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I Forge Iron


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    Menasha, WI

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  1. My understanding is that there's a point in the bell where you start creating a vortex that pulls oxygen down the tube with the propane. If you're too far back the vortex keeps the Propane from going adequately down the tube and as you move forward it gets richer until you get far enough in that the vortex itself has to taper, making it less rich, but the further down the pipe you move the less time the propane has to dispurse and mix with the oxygen, making your flame anemic. So there's like an effectiveness bell curve. You combine your nozzle depth with a baffle to create optimal mix and dis
  2. That looks like it's a better version of what I was planning. I will probably steal the design.
  3. I'm trying to take things slowly. I have been the "run to the forums and beg for help every time something little goes wrong" guy before, and it not only annoys the heck out of everyone but I don't get the chance to learn. So everything here is taking a lot longer because I spend about a week reading for every little thing that I need to fix, but I really am learning a lot. I'm pretty sure the yellow flame is just because I have too rich a mix. Gotta fiddle with sticking my nozzle a little further down the intake, think. My plan was to put rails front and back to slide fire brick i
  4. VID_86630821_010055_409.mp4 Woo! I have an actual burning forge! My flame is way too yellow, so I obviously need to figure that out yet, and I need to get some shelf-type things welded on to hold firebrick to keep the heat in, but... I'm just so excited to have made all of these things come together!
  5. Do you guys think one of those grout/cement-mixing drill paddles would work?
  6. I'm not sure if I'm not mixing it right or what, but the kast o lite seems to either be really thick and clumpy or really watery and still somehow clumpy, and it transitions from one to the other in about the space of an ounce of water. It's driving me a little bananas. I've watched a ton of videos on how to use it and literally forbade myself from asking in the forums until I had read everything there was to find but I have no clue what I did.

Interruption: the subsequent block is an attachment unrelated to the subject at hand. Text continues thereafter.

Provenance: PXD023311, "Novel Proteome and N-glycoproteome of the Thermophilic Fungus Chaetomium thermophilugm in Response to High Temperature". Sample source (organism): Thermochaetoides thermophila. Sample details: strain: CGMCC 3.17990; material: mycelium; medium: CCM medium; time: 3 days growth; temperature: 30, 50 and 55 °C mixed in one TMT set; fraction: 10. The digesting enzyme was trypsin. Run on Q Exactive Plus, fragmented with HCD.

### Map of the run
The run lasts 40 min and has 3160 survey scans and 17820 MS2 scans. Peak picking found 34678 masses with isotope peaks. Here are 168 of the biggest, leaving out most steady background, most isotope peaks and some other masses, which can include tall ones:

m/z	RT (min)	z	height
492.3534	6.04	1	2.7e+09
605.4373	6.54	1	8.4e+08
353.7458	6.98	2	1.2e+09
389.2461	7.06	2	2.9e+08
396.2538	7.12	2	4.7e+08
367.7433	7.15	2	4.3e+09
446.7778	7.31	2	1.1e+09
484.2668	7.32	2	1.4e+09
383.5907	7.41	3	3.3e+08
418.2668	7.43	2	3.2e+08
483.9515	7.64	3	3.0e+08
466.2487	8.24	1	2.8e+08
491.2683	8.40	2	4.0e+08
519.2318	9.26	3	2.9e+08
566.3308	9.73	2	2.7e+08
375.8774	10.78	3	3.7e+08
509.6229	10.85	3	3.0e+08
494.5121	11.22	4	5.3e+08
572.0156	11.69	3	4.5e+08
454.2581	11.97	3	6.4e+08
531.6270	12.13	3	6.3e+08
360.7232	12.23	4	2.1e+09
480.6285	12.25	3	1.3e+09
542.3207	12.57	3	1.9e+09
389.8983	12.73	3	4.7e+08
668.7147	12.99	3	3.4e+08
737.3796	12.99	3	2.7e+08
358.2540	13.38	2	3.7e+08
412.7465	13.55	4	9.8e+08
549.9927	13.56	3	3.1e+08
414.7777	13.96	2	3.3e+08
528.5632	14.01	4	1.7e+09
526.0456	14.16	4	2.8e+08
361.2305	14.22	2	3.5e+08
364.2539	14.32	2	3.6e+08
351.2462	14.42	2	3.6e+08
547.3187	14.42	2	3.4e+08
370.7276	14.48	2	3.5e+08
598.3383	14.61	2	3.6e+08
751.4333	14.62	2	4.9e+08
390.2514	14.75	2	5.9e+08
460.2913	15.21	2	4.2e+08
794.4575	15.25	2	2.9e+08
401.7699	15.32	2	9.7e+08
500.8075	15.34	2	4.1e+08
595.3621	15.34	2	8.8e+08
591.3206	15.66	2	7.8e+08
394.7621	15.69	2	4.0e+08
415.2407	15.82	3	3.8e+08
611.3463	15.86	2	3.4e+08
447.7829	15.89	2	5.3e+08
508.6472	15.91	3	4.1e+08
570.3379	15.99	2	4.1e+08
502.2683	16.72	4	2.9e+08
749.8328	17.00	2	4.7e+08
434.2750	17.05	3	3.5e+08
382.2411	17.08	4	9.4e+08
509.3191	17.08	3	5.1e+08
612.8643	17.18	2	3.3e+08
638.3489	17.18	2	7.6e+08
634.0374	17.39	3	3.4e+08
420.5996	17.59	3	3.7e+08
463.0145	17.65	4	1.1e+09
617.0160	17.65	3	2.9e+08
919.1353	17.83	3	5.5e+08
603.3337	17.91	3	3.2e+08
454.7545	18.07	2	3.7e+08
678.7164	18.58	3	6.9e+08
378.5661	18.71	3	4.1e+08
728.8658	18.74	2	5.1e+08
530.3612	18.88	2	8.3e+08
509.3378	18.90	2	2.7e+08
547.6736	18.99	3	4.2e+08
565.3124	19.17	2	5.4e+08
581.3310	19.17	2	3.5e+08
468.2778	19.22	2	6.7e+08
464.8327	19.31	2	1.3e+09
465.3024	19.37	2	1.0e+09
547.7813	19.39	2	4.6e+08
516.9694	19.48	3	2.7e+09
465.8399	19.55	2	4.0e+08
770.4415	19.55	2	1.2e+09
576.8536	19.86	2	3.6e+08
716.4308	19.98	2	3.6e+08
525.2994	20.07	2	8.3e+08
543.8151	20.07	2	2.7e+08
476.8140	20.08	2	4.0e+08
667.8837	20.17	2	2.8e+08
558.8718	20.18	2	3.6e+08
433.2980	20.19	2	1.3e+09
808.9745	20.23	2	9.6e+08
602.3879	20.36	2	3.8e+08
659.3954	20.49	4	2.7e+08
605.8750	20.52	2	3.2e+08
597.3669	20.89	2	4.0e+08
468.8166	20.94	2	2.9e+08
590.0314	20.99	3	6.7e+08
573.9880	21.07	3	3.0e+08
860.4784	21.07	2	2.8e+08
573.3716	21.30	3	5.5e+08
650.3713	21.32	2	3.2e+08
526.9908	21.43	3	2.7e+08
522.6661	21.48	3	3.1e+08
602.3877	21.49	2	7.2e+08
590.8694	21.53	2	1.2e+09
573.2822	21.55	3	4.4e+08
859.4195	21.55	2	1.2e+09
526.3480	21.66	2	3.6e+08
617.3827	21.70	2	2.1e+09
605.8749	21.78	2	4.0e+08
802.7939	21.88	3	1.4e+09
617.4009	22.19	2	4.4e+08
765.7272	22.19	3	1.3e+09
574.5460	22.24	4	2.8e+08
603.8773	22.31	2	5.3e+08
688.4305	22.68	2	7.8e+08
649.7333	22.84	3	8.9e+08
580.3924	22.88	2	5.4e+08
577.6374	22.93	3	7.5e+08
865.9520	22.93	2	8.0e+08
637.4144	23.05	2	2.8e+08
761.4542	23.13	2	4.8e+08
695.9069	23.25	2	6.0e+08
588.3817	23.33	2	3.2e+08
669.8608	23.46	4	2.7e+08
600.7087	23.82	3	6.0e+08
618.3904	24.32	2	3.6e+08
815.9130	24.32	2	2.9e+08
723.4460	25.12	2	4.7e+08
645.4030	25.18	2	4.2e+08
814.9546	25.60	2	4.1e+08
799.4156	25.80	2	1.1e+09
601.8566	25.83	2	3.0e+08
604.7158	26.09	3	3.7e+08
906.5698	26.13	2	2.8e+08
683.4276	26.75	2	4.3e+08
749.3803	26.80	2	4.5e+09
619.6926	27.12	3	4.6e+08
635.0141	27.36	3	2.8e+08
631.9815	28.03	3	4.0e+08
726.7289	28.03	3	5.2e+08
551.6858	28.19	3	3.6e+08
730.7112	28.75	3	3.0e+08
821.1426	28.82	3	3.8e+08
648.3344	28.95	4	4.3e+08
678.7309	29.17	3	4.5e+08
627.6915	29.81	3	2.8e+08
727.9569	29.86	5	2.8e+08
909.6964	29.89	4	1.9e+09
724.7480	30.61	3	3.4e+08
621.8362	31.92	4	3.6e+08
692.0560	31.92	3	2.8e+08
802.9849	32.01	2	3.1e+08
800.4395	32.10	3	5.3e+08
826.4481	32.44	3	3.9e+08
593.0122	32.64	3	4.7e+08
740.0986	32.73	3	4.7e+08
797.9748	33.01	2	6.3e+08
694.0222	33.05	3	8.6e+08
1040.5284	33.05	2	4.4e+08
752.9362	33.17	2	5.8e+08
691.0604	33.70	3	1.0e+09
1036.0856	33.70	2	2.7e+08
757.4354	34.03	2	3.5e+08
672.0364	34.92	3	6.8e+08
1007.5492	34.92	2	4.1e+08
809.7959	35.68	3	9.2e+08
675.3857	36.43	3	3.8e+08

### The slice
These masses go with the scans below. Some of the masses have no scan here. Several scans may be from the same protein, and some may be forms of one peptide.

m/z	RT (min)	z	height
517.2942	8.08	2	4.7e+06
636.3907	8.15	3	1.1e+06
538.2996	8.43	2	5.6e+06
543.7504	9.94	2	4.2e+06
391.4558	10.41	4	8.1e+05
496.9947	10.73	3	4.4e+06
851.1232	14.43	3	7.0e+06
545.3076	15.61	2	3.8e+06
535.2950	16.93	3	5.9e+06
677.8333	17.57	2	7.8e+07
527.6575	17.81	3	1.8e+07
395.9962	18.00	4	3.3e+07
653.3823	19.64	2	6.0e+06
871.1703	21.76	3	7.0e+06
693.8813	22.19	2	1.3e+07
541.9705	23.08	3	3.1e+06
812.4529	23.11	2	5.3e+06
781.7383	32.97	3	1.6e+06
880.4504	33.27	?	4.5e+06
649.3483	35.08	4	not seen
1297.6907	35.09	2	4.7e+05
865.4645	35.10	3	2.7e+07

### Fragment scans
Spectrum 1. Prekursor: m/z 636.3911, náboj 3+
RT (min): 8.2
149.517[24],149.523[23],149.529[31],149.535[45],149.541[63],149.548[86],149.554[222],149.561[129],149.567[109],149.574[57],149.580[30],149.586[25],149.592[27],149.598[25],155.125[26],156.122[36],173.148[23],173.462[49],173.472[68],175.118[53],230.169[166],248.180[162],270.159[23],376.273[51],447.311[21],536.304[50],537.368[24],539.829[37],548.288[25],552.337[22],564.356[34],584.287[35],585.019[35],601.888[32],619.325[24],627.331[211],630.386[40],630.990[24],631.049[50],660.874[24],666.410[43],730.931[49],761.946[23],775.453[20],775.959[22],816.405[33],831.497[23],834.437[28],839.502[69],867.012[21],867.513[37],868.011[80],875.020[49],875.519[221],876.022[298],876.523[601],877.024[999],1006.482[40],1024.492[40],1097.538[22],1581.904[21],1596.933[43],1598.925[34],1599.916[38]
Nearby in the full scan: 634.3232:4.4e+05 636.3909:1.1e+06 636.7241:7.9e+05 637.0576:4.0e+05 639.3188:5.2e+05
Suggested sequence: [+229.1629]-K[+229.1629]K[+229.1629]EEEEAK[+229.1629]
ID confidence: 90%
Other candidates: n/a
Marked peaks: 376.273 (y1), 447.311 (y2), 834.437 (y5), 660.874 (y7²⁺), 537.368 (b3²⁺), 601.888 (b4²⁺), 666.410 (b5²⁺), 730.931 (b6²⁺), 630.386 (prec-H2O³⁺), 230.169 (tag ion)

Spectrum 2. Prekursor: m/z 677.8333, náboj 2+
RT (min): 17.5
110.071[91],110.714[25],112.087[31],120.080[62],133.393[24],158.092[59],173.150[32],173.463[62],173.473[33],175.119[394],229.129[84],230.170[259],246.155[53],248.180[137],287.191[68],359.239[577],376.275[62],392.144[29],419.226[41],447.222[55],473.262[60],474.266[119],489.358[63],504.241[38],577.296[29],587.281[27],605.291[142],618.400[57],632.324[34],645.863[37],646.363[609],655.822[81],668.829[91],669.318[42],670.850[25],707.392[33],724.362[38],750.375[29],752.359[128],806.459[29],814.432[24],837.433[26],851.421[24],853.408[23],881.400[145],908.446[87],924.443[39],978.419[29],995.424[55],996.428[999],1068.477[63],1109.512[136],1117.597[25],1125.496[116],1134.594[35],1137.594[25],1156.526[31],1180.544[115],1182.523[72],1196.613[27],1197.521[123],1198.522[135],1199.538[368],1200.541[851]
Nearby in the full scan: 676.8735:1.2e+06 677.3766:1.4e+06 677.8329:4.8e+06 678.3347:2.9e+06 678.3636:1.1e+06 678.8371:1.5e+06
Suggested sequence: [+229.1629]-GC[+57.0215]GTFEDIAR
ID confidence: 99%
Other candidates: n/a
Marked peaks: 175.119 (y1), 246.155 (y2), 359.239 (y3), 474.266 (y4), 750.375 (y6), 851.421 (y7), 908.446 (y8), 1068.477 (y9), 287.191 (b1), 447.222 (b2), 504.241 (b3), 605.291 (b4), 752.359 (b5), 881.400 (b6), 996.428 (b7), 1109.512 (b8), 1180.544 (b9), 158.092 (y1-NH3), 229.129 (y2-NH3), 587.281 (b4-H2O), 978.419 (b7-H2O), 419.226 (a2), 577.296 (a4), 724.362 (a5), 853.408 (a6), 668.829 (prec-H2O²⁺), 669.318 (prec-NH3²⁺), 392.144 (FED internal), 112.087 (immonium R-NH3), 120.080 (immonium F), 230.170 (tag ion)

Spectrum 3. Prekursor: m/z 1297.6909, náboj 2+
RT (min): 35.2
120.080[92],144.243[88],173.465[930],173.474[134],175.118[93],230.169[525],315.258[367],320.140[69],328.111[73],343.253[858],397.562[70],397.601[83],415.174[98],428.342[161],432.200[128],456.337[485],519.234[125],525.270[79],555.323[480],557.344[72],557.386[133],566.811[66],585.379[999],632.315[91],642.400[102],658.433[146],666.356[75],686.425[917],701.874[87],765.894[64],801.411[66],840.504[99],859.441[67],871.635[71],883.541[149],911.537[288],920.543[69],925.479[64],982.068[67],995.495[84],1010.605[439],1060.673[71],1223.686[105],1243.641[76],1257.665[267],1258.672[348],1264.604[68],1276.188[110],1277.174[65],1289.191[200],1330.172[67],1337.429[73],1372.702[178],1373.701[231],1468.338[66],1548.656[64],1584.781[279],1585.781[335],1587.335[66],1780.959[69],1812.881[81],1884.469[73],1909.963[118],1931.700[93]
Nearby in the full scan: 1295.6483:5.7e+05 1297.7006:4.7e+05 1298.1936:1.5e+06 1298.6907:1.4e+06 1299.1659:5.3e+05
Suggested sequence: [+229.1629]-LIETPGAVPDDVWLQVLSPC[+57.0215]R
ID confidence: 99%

7. I managed to get a usable fire going by lighting some lump charcoal and then feeding in anthracite. It was exhilarating to actually have a forge going. I put some hits into a piece of rebar. I suspect I didn't have enough coal going to put a good heat on it, but I managed to get it to a bright orange a few times, pound it into a point, lengthen an inch into two inches of bar, and then flatten it into a sort of spade poker tip. I've got to get better at heating this thing, and then I might be able to start some real practice.
  8. I had no heard of them. Tha KS for pointing this out. Can you tell me about how much you pay for a 50 lb bag? I see I can get a 50 lb bag shipped from them for $60 and it may be cheaper shipped than a 4 hour round trip drive when I factor in gas and such.
  9. Awesome. A huge part of my thesis hinged on the foundational nature of Greek literature and the archetypal genres of storytelling. Creative Writing has served me well thus far. Being able to translate from High Legalese into the common parlance is a skill that has given me quite the leg up. Also, being able to make stuff up on the fly is a vital skill for anyone in insurance.
  10. Hey guys, I don't really have many tools. I grew up around them and usually know what I'm doing with them but for a big chunk of my 20s thy just weren't a priority and when we bought a house a few years ago I realize I basically had none. So I've been slowly building up a collection. My birthday was Saturday and Dad got me a $75 Harbor Freight gift card. The next 3 big things on my wish list are a belt sander/disc sander combo, a drill press, and a welder. The drill press appeals to me because I do not have a steady hand and I have had a number of projects become way harder than
  11. Shopvac exhaust taped into the pipe. I have not figured out if we have a local ABANA affiliate or how I might contact them. I do think I found a fun event nearby around Halloween but that's about as close as I came. I was trying to get the coal going in the pan before I dumped it in the pit, rather than trying to build a teepee in a hole. Is that bad? I can stop if it's bad.
  12. The 90 series and the 320 series were both hugely popular war-era machines and almost certainly saw a ton of what my grampa called "kerjiggering." The thing that makes me nearly sure it's a 320 series is the guide rail on the feed screw, which appears in the patent for the gearing system for the 320 and does not feature in any previous patent. The difference on the gearing is the missing middle step on the stepper gear and I can see a specialized factory pulling the 3 speed gearing if they didn't need or want people swapping gears because they felt like it.
  13. How heavy is it? It looks like a 321A that somebody did some Franken-tinkering with.
  14. Is charcoal an option? I wasn't sure if it was. Coal of the non-charcoal variety isn't readily available around here except for the few months in the fall when Tractor Supply has nut coal to throw into your haunted house bonfires for that spooky old world smell. At least I assume that's what its for because why else would you only sell it from August through October?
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